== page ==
Next of Kin
An unconventional curatorial approach at Auckland Art Fair 2019 creates an opportunity for collectors to discover new talent already vetted by the inner sanctum of the art world: the artist.
Words: Lucinda Bennett
We’ve seen curatorial programs spring up within the art fair setting for decades now. But New Zealand curator Francis McWhannell is taking the notion one step further. Following the success of the last two Auckland Art Fair Projects programs, he’s devised an unexpected method to create this year’s iteration.
Despite being the sole curator of the Projects this year (he was joined by Te Tuhi artistic director Gabriela Salgado in 2018), McWhannell’s latest method is anything but individualist. Entitled Whanaungatanga – an expression in Te Reo Māori that in English could be translated as kinship – the program was devised around principles of community and collaboration, incorporating these values into both the artist selection process and the works on display.
McWhannell explains that he wished to acknowledge his repeated affiliation with certain artists and, by some measure, to counteract it. After asking himself, “What’s an alternative to the standard open call?”, McWhannell came to a model in which previous participants from the 2018 Projects – nine artists, plus Salgado – were invited to either nominate a new artist to present at the fair, effectively passing on the baton, or to actively collaborate with another artist.
“This idea had an immediate appeal to me for a number of reasons,” McWhannell tells me. “One was that this is my third time being involved with Projects, so I thought there was something kind of intuitively right about directing attention to the fact that I have an existing relationship with the fair, and existing relationships with artists. Add to that the fact that fair itself is a kind of transient, ephemeral thing – it only lasts for five days – meaning that the Projects have been a kind of flash-in-the-pan. They pop up and very quickly go again, whether or not the work is in some sense durable. Christina Pataialii’s giant mural from 2018 was only shown for five days before it was literally ripped apart – although she was approached to undertake a major painting project in a corporate setting on the strength of that work.”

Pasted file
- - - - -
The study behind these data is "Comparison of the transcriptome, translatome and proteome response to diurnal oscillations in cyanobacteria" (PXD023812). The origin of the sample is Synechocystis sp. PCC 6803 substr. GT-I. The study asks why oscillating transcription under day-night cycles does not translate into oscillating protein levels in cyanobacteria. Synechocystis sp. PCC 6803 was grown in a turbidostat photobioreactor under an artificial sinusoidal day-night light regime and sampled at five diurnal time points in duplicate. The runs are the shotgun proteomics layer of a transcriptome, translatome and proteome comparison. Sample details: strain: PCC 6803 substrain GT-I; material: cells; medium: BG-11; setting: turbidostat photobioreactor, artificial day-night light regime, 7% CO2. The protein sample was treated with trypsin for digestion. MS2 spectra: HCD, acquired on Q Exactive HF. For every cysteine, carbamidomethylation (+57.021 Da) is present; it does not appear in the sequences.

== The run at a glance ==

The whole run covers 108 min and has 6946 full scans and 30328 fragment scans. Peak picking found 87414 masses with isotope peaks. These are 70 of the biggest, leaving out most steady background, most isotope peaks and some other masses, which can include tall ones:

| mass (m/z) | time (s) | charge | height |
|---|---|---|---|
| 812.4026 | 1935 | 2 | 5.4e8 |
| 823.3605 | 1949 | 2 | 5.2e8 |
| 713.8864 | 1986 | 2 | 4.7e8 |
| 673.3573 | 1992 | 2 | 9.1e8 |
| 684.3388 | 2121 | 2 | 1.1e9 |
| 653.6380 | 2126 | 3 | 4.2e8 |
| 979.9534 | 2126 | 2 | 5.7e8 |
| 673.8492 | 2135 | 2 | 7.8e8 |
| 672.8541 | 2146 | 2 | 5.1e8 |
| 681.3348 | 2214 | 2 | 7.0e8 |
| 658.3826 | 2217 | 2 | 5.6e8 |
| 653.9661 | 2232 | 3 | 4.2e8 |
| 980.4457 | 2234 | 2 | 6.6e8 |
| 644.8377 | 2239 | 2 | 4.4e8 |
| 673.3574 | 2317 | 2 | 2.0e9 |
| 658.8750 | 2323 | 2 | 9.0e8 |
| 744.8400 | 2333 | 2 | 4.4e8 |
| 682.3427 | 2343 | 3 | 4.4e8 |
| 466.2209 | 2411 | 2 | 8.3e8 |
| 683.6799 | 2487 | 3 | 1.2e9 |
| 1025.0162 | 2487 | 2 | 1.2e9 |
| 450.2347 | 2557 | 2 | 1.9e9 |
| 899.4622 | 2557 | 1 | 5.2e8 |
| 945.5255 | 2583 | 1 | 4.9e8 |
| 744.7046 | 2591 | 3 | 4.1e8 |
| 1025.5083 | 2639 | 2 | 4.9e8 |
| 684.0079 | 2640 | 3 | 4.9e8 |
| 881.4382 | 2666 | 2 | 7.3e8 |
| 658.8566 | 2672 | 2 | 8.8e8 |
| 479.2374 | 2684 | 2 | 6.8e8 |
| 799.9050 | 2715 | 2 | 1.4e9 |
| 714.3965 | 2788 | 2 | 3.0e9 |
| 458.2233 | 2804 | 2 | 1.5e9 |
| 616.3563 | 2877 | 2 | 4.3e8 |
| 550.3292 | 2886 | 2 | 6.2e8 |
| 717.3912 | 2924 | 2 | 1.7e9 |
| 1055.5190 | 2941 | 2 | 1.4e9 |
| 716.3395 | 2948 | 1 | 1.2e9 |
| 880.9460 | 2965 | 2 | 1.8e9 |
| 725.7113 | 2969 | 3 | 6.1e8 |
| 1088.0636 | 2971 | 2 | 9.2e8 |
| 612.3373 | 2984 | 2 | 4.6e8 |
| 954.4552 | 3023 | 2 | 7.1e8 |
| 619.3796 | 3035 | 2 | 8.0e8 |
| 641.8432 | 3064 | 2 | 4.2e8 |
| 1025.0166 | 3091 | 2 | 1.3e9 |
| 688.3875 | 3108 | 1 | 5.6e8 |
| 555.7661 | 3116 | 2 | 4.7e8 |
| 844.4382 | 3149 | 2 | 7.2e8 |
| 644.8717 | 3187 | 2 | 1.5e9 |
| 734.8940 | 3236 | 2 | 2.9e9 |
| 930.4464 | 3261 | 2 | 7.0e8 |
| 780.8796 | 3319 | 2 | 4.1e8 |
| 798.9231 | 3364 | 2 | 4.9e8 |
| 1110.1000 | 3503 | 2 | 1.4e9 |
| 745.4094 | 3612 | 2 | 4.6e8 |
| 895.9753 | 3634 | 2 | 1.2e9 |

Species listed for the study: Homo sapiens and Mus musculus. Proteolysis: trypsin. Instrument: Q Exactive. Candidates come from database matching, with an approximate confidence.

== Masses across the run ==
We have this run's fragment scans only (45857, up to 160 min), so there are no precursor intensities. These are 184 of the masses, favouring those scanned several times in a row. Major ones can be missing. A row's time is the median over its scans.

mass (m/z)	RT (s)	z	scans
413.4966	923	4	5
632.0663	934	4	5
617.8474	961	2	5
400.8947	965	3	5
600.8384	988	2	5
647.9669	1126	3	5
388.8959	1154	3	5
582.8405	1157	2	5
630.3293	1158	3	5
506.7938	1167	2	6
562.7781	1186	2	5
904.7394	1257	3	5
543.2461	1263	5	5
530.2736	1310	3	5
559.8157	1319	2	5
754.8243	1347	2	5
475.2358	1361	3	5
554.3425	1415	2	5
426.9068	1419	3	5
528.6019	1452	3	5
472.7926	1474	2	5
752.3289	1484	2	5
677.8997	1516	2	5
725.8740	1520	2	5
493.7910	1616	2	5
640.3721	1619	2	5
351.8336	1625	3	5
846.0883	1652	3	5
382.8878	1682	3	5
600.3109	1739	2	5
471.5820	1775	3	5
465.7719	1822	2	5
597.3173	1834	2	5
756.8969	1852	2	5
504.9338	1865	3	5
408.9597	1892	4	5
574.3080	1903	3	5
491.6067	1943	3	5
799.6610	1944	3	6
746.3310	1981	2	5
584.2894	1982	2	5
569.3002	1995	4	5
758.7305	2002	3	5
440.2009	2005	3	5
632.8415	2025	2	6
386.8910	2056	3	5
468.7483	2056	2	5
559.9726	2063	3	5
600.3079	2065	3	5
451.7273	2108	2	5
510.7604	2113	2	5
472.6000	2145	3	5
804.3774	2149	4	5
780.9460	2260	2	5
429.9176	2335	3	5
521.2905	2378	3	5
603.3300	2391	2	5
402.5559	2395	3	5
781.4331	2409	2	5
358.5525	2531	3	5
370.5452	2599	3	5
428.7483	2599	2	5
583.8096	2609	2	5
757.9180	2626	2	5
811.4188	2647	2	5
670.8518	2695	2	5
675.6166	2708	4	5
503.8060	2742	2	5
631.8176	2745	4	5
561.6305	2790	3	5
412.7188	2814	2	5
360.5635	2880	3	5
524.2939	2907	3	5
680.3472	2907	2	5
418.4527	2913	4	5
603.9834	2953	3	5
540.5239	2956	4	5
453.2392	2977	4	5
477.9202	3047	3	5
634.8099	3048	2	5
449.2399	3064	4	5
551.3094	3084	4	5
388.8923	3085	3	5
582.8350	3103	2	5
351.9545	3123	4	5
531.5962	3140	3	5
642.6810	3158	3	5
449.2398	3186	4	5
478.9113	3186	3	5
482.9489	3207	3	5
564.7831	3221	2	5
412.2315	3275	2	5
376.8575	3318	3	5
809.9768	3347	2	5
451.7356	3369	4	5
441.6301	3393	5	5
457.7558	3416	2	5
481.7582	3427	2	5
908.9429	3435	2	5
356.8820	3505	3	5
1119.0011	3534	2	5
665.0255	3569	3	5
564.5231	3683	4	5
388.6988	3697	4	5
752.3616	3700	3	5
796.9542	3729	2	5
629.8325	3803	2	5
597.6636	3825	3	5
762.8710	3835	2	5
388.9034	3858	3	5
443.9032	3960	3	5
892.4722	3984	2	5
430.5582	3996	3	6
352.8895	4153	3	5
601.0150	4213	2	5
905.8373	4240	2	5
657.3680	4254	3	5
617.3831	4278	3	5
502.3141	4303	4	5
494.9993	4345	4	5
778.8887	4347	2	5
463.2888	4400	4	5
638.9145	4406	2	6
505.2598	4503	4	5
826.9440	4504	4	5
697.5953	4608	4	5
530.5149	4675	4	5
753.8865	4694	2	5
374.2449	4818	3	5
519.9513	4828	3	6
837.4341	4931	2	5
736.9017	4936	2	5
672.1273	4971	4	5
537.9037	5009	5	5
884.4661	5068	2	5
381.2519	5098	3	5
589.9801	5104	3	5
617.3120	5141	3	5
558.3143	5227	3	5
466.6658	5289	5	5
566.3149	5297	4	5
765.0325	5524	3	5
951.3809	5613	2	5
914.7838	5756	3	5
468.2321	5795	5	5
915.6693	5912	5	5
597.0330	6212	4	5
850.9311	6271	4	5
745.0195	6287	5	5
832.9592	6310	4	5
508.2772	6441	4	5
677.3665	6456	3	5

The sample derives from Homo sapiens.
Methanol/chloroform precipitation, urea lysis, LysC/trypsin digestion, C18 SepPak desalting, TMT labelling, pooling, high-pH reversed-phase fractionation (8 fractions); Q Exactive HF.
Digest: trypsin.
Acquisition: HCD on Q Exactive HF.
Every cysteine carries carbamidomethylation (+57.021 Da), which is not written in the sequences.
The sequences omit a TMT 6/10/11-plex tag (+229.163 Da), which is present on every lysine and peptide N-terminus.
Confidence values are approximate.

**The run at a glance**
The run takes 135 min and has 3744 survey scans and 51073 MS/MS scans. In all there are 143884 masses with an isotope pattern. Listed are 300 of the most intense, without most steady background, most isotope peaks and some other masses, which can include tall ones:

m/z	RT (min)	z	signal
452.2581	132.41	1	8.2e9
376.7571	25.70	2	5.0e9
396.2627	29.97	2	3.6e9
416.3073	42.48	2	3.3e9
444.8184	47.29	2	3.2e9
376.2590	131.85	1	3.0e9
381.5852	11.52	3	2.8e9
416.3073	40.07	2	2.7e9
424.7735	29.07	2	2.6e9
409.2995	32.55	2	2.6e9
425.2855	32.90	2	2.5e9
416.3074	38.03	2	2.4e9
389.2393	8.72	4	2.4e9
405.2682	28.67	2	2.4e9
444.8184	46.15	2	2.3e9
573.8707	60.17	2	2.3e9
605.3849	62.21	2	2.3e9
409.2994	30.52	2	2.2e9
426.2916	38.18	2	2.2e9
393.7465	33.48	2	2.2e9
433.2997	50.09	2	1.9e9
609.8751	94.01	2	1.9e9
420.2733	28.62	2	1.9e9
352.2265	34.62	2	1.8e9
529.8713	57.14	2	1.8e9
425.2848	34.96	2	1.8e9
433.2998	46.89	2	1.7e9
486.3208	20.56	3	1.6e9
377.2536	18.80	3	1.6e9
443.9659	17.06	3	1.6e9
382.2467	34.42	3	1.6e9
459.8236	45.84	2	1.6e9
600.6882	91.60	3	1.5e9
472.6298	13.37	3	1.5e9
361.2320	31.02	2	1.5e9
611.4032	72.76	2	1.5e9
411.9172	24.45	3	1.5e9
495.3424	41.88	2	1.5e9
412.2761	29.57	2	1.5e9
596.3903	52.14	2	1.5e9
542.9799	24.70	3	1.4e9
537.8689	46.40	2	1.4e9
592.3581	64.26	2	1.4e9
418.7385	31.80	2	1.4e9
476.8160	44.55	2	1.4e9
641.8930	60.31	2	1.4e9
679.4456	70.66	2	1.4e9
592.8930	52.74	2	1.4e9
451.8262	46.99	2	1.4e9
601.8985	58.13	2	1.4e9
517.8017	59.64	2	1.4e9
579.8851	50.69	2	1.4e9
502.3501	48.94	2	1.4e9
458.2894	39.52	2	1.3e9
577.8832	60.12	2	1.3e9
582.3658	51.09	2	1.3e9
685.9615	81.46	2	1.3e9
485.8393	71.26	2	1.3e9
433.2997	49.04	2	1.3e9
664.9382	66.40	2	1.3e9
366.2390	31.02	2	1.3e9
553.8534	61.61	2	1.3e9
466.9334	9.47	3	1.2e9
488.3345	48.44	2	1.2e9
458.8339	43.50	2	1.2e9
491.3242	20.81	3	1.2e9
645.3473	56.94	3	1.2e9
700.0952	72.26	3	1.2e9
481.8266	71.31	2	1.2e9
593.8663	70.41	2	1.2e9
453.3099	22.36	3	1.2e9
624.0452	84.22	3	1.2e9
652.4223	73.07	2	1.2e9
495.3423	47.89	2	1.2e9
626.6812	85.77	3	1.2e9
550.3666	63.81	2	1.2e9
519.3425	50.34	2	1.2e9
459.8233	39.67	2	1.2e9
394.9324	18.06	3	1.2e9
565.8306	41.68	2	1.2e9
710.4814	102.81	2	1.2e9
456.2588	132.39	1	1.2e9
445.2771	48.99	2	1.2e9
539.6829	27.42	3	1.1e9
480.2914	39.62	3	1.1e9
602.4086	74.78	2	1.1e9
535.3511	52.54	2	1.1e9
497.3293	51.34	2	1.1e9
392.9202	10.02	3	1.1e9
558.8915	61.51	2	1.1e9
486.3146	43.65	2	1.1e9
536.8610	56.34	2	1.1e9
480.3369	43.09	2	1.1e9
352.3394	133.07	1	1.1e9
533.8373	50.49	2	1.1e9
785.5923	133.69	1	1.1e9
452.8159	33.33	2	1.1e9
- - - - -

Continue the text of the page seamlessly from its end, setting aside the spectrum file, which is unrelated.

Indeed, as one makes it through the list of Projects alumni and their latest feats, it becomes clear that such a program not only adds a rich texture to the art fair context, it also builds stronger networks and long-term opportunities for artists beyond the booth.
Of the 10 alumni approached, six have chosen to nominate another artist for a solo presentation, while the remaining four will collaborate with or aide their nominated newcomers. Pataialii, for example, has nominated fellow Auckland-based painter Ruth Ige – an artist whose work she admires, but whom she has never met in the flesh, while Raukura Turei (who was approached to show at the Adam Art Gallery Te Pātaka Toi as a result of last year’s fair) has nominated Nikau Hindin.
Tim Wagg – whose McCahon House Residency will coincide with this year’s fair – has nominated Ammon Ngakuru, while video artist Louisa Afoa has nominated Layne Waerea. Salgado has nominated UK artist Faisal Abdu’Allah, who will be creating an offsite performance.
Amongst those who have chosen to collaborate is Sarah Callesen, who will be working closely with fellow Auckland-based sound artist Rachel Ashby to create a performance based on the International Code of Symbols – a visual system used by vessels to communicate important messages regarding safety. The duo will produce a series of flags to be installed around Britomart for the duration of the fair, which will be activated during a one-off performance involving a group of 26 musicians. Australian artist Kay Abude (commissioned by Govett Brewster Art Gallery to make uniforms for gallery staff after her Love Thy Labour presentation last year), will also be collaborating with her compatriot Caitlin Patane, while the mysterious PāNiA!, who has (as is her way) interpreted the rules rather cheekily, will be presenting a work made in collaboration with McWhannell himself (incidentally, PāNiA! will also be showing at Te Tuhi during the fair).
Taking a slightly different tack, Hikalu Clarke (recently returned from his Gasworks residency in London) and Hannah Valentine both chose to nominate other artists, but to aide them in their presentations. Clarke will be working with fellow Whitecliffe alumna Rainer Weston, while Valentine will be working with James Wylie for a second project supported by Aotearoa-based leather goods designer, Deadly Ponies.
Image: Christina Pataialii, west, 2018. House and spray paint on wall. Installation view, Auckland Art Fair, 2018. Courtesy: AAF, Auckland.